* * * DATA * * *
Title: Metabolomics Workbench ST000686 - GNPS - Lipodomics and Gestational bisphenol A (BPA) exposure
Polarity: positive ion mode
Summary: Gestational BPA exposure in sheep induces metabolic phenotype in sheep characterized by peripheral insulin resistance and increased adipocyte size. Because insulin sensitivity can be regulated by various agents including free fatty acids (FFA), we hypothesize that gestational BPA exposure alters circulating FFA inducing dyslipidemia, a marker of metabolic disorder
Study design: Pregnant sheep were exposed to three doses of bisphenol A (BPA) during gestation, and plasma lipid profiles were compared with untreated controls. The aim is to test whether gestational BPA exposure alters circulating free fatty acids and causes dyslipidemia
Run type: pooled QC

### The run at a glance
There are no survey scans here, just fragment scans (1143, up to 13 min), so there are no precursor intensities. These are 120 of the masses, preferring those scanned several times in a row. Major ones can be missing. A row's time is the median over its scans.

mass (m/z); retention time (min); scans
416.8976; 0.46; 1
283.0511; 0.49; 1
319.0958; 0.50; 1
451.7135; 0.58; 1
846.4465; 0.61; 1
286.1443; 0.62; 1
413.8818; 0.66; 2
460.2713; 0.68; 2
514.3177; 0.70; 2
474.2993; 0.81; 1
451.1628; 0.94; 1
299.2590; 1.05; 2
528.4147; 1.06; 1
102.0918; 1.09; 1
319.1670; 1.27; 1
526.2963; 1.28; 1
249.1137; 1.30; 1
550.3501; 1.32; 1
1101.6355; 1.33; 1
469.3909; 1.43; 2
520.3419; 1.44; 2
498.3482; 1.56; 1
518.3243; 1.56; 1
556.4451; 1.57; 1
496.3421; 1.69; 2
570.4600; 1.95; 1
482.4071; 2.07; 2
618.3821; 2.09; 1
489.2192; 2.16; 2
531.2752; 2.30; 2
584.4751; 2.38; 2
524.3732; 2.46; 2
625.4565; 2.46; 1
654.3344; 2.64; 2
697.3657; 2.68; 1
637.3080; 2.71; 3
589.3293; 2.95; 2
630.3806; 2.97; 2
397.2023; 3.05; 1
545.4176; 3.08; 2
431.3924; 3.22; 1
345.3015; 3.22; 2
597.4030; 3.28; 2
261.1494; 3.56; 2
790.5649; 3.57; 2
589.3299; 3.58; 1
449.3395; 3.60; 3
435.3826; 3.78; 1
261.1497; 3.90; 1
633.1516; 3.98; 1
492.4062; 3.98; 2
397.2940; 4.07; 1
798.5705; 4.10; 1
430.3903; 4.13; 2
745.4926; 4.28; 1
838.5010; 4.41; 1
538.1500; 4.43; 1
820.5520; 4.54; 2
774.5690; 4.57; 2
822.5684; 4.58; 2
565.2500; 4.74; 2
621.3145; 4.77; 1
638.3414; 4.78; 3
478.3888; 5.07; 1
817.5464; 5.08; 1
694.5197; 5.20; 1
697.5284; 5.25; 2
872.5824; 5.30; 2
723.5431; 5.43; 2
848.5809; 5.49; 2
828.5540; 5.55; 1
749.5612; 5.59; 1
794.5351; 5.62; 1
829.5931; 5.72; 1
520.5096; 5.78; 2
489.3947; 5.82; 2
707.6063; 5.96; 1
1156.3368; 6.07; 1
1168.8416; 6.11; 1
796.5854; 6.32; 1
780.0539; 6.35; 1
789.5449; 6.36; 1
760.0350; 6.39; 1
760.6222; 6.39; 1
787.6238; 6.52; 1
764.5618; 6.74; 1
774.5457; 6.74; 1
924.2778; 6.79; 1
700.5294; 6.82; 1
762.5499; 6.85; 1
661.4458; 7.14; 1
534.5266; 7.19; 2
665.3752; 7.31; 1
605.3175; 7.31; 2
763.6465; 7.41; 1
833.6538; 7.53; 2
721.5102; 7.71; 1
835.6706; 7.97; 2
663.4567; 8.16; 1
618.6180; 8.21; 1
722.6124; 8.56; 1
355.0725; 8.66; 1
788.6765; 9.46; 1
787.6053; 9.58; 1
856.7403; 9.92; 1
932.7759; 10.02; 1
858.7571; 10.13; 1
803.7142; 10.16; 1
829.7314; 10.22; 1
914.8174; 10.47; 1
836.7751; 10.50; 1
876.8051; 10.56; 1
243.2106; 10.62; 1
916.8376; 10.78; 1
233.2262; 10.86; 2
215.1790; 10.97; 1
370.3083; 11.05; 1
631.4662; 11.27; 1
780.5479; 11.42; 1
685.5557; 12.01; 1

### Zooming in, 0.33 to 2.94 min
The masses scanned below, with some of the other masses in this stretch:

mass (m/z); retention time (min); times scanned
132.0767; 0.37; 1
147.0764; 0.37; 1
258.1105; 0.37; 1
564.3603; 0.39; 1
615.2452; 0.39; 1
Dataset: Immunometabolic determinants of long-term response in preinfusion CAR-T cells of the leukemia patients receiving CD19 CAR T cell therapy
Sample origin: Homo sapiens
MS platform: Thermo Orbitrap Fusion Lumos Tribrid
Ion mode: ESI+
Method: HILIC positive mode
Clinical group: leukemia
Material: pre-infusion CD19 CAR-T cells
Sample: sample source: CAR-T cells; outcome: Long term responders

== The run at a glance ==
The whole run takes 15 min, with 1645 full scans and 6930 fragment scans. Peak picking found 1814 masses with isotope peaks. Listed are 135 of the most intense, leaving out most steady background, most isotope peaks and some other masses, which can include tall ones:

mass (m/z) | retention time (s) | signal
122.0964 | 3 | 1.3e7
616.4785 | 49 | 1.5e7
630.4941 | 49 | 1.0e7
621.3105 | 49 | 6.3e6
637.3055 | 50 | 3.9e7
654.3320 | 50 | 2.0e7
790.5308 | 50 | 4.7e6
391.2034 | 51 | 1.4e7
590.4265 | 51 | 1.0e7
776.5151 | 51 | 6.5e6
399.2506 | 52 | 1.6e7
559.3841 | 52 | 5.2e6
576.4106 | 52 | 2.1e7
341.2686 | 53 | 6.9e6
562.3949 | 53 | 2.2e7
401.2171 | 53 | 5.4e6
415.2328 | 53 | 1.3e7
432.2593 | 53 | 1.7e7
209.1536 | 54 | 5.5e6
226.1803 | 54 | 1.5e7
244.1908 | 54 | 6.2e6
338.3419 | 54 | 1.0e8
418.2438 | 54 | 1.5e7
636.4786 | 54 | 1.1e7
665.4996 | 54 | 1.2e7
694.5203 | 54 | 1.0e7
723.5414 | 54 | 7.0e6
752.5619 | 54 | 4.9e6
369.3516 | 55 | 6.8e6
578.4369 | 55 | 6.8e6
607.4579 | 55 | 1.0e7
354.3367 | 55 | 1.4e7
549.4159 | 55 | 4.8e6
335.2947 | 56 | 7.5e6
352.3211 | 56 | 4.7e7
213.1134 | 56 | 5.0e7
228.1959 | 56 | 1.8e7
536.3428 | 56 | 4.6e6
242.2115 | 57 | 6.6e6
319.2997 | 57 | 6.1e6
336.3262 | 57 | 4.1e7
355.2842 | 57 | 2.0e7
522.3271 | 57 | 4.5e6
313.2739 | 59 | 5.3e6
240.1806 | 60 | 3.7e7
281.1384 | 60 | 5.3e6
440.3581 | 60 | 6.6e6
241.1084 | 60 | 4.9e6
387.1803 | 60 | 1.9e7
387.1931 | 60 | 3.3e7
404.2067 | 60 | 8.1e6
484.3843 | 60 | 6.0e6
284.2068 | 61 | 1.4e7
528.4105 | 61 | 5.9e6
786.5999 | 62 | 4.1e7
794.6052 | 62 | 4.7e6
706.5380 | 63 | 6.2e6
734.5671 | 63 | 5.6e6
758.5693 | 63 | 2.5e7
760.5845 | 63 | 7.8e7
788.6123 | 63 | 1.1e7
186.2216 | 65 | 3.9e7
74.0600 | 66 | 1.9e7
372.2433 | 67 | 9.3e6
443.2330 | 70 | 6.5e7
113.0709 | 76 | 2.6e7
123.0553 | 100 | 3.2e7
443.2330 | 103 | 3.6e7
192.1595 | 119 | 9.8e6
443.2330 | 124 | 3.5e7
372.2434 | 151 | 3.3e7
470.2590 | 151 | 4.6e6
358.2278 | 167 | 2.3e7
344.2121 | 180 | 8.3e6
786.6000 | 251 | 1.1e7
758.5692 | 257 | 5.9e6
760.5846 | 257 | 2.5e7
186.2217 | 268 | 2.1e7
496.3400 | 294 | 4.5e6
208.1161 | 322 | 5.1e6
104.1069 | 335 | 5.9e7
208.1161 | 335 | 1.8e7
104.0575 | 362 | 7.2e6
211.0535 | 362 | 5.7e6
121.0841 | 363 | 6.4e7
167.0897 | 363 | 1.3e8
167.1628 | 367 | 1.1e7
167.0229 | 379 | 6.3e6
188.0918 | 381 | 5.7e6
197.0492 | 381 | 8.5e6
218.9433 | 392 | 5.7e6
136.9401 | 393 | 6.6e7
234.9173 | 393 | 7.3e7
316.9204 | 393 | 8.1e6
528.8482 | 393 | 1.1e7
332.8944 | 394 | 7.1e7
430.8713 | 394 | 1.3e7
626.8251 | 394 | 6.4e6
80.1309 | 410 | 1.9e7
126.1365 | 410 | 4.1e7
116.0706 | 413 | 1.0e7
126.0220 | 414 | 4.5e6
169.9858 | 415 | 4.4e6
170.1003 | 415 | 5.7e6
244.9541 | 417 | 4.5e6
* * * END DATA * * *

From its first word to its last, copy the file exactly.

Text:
Title: Metabolomics Workbench ST000686 - GNPS - Lipodomics and Gestational bisphenol A (BPA) exposure
Polarity: positive ion mode
Summary: Gestational BPA exposure in sheep induces metabolic phenotype in sheep characterized by peripheral insulin resistance and increased adipocyte size. Because insulin sensitivity can be regulated by various agents including free fatty acids (FFA), we hypothesize that gestational BPA exposure alters circulating FFA inducing dyslipidemia, a marker of metabolic disorder
Study design: Pregnant sheep were exposed to three doses of bisphenol A (BPA) during gestation, and plasma lipid profiles were compared with untreated controls. The aim is to test whether gestational BPA exposure alters circulating free fatty acids and causes dyslipidemia
Run type: pooled QC

### The run at a glance
There are no survey scans here, just fragment scans (1143, up to 13 min), so there are no precursor intensities. These are 120 of the masses, preferring those scanned several times in a row. Major ones can be missing. A row's time is the median over its scans.

mass (m/z); retention time (min); scans
416.8976; 0.46; 1
283.0511; 0.49; 1
319.0958; 0.50; 1
451.7135; 0.58; 1
846.4465; 0.61; 1
286.1443; 0.62; 1
413.8818; 0.66; 2
460.2713; 0.68; 2
514.3177; 0.70; 2
474.2993; 0.81; 1
451.1628; 0.94; 1
299.2590; 1.05; 2
528.4147; 1.06; 1
102.0918; 1.09; 1
319.1670; 1.27; 1
526.2963; 1.28; 1
249.1137; 1.30; 1
550.3501; 1.32; 1
1101.6355; 1.33; 1
469.3909; 1.43; 2
520.3419; 1.44; 2
498.3482; 1.56; 1
518.3243; 1.56; 1
556.4451; 1.57; 1
496.3421; 1.69; 2
570.4600; 1.95; 1
482.4071; 2.07; 2
618.3821; 2.09; 1
489.2192; 2.16; 2
531.2752; 2.30; 2
584.4751; 2.38; 2
524.3732; 2.46; 2
625.4565; 2.46; 1
654.3344; 2.64; 2
697.3657; 2.68; 1
637.3080; 2.71; 3
589.3293; 2.95; 2
630.3806; 2.97; 2
397.2023; 3.05; 1
545.4176; 3.08; 2
431.3924; 3.22; 1
345.3015; 3.22; 2
597.4030; 3.28; 2
261.1494; 3.56; 2
790.5649; 3.57; 2
589.3299; 3.58; 1
449.3395; 3.60; 3
435.3826; 3.78; 1
261.1497; 3.90; 1
633.1516; 3.98; 1
492.4062; 3.98; 2
397.2940; 4.07; 1
798.5705; 4.10; 1
430.3903; 4.13; 2
745.4926; 4.28; 1
838.5010; 4.41; 1
538.1500; 4.43; 1
820.5520; 4.54; 2
774.5690; 4.57; 2
822.5684; 4.58; 2
565.2500; 4.74; 2
621.3145; 4.77; 1
638.3414; 4.78; 3
478.3888; 5.07; 1
817.5464; 5.08; 1
694.5197; 5.20; 1
697.5284; 5.25; 2
872.5824; 5.30; 2
723.5431; 5.43; 2
848.5809; 5.49; 2
828.5540; 5.55; 1
749.5612; 5.59; 1
794.5351; 5.62; 1
829.5931; 5.72; 1
520.5096; 5.78; 2
489.3947; 5.82; 2
707.6063; 5.96; 1
1156.3368; 6.07; 1
1168.8416; 6.11; 1
796.5854; 6.32; 1
780.0539; 6.35; 1
789.5449; 6.36; 1
760.0350; 6.39; 1
760.6222; 6.39; 1
787.6238; 6.52; 1
764.5618; 6.74; 1
774.5457; 6.74; 1
924.2778; 6.79; 1
700.5294; 6.82; 1
762.5499; 6.85; 1
661.4458; 7.14; 1
534.5266; 7.19; 2
665.3752; 7.31; 1
605.3175; 7.31; 2
763.6465; 7.41; 1
833.6538; 7.53; 2
721.5102; 7.71; 1
835.6706; 7.97; 2
663.4567; 8.16; 1
618.6180; 8.21; 1
722.6124; 8.56; 1
355.0725; 8.66; 1
788.6765; 9.46; 1
787.6053; 9.58; 1
856.7403; 9.92; 1
932.7759; 10.02; 1
858.7571; 10.13; 1
803.7142; 10.16; 1
829.7314; 10.22; 1
914.8174; 10.47; 1
836.7751; 10.50; 1
876.8051; 10.56; 1
243.2106; 10.62; 1
916.8376; 10.78; 1
233.2262; 10.86; 2
215.1790; 10.97; 1
370.3083; 11.05; 1
631.4662; 11.27; 1
780.5479; 11.42; 1
685.5557; 12.01; 1

### Zooming in, 0.33 to 2.94 min
The masses scanned below, with some of the other masses in this stretch:

mass (m/z); retention time (min); times scanned
132.0767; 0.37; 1
147.0764; 0.37; 1
258.1105; 0.37; 1
564.3603; 0.39; 1
615.2452; 0.39; 1
Dataset: Immunometabolic determinants of long-term response in preinfusion CAR-T cells of the leukemia patients receiving CD19 CAR T cell therapy
Sample origin: Homo sapiens
MS platform: Thermo Orbitrap Fusion Lumos Tribrid
Ion mode: ESI+
Method: HILIC positive mode
Clinical group: leukemia
Material: pre-infusion CD19 CAR-T cells
Sample: sample source: CAR-T cells; outcome: Long term responders

== The run at a glance ==
The whole run takes 15 min, with 1645 full scans and 6930 fragment scans. Peak picking found 1814 masses with isotope peaks. Listed are 135 of the most intense, leaving out most steady background, most isotope peaks and some other masses, which can include tall ones:

mass (m/z) | retention time (s) | signal
122.0964 | 3 | 1.3e7
616.4785 | 49 | 1.5e7
630.4941 | 49 | 1.0e7
621.3105 | 49 | 6.3e6
637.3055 | 50 | 3.9e7
654.3320 | 50 | 2.0e7
790.5308 | 50 | 4.7e6
391.2034 | 51 | 1.4e7
590.4265 | 51 | 1.0e7
776.5151 | 51 | 6.5e6
399.2506 | 52 | 1.6e7
559.3841 | 52 | 5.2e6
576.4106 | 52 | 2.1e7
341.2686 | 53 | 6.9e6
562.3949 | 53 | 2.2e7
401.2171 | 53 | 5.4e6
415.2328 | 53 | 1.3e7
432.2593 | 53 | 1.7e7
209.1536 | 54 | 5.5e6
226.1803 | 54 | 1.5e7
244.1908 | 54 | 6.2e6
338.3419 | 54 | 1.0e8
418.2438 | 54 | 1.5e7
636.4786 | 54 | 1.1e7
665.4996 | 54 | 1.2e7
694.5203 | 54 | 1.0e7
723.5414 | 54 | 7.0e6
752.5619 | 54 | 4.9e6
369.3516 | 55 | 6.8e6
578.4369 | 55 | 6.8e6
607.4579 | 55 | 1.0e7
354.3367 | 55 | 1.4e7
549.4159 | 55 | 4.8e6
335.2947 | 56 | 7.5e6
352.3211 | 56 | 4.7e7
213.1134 | 56 | 5.0e7
228.1959 | 56 | 1.8e7
536.3428 | 56 | 4.6e6
242.2115 | 57 | 6.6e6
319.2997 | 57 | 6.1e6
336.3262 | 57 | 4.1e7
355.2842 | 57 | 2.0e7
522.3271 | 57 | 4.5e6
313.2739 | 59 | 5.3e6
240.1806 | 60 | 3.7e7
281.1384 | 60 | 5.3e6
440.3581 | 60 | 6.6e6
241.1084 | 60 | 4.9e6
387.1803 | 60 | 1.9e7
387.1931 | 60 | 3.3e7
404.2067 | 60 | 8.1e6
484.3843 | 60 | 6.0e6
284.2068 | 61 | 1.4e7
528.4105 | 61 | 5.9e6
786.5999 | 62 | 4.1e7
794.6052 | 62 | 4.7e6
706.5380 | 63 | 6.2e6
734.5671 | 63 | 5.6e6
758.5693 | 63 | 2.5e7
760.5845 | 63 | 7.8e7
788.6123 | 63 | 1.1e7
186.2216 | 65 | 3.9e7
74.0600 | 66 | 1.9e7
372.2433 | 67 | 9.3e6
443.2330 | 70 | 6.5e7
113.0709 | 76 | 2.6e7
123.0553 | 100 | 3.2e7
443.2330 | 103 | 3.6e7
192.1595 | 119 | 9.8e6
443.2330 | 124 | 3.5e7
372.2434 | 151 | 3.3e7
470.2590 | 151 | 4.6e6
358.2278 | 167 | 2.3e7
344.2121 | 180 | 8.3e6
786.6000 | 251 | 1.1e7
758.5692 | 257 | 5.9e6
760.5846 | 257 | 2.5e7
186.2217 | 268 | 2.1e7
496.3400 | 294 | 4.5e6
208.1161 | 322 | 5.1e6
104.1069 | 335 | 5.9e7
208.1161 | 335 | 1.8e7
104.0575 | 362 | 7.2e6
211.0535 | 362 | 5.7e6
121.0841 | 363 | 6.4e7
167.0897 | 363 | 1.3e8
167.1628 | 367 | 1.1e7
167.0229 | 379 | 6.3e6
188.0918 | 381 | 5.7e6
197.0492 | 381 | 8.5e6
218.9433 | 392 | 5.7e6
136.9401 | 393 | 6.6e7
234.9173 | 393 | 7.3e7
316.9204 | 393 | 8.1e6
528.8482 | 393 | 1.1e7
332.8944 | 394 | 7.1e7
430.8713 | 394 | 1.3e7
626.8251 | 394 | 6.4e6
80.1309 | 410 | 1.9e7
126.1365 | 410 | 4.1e7
116.0706 | 413 | 1.0e7
126.0220 | 414 | 4.5e6
169.9858 | 415 | 4.4e6
170.1003 | 415 | 5.7e6
244.9541 | 417 | 4.5e6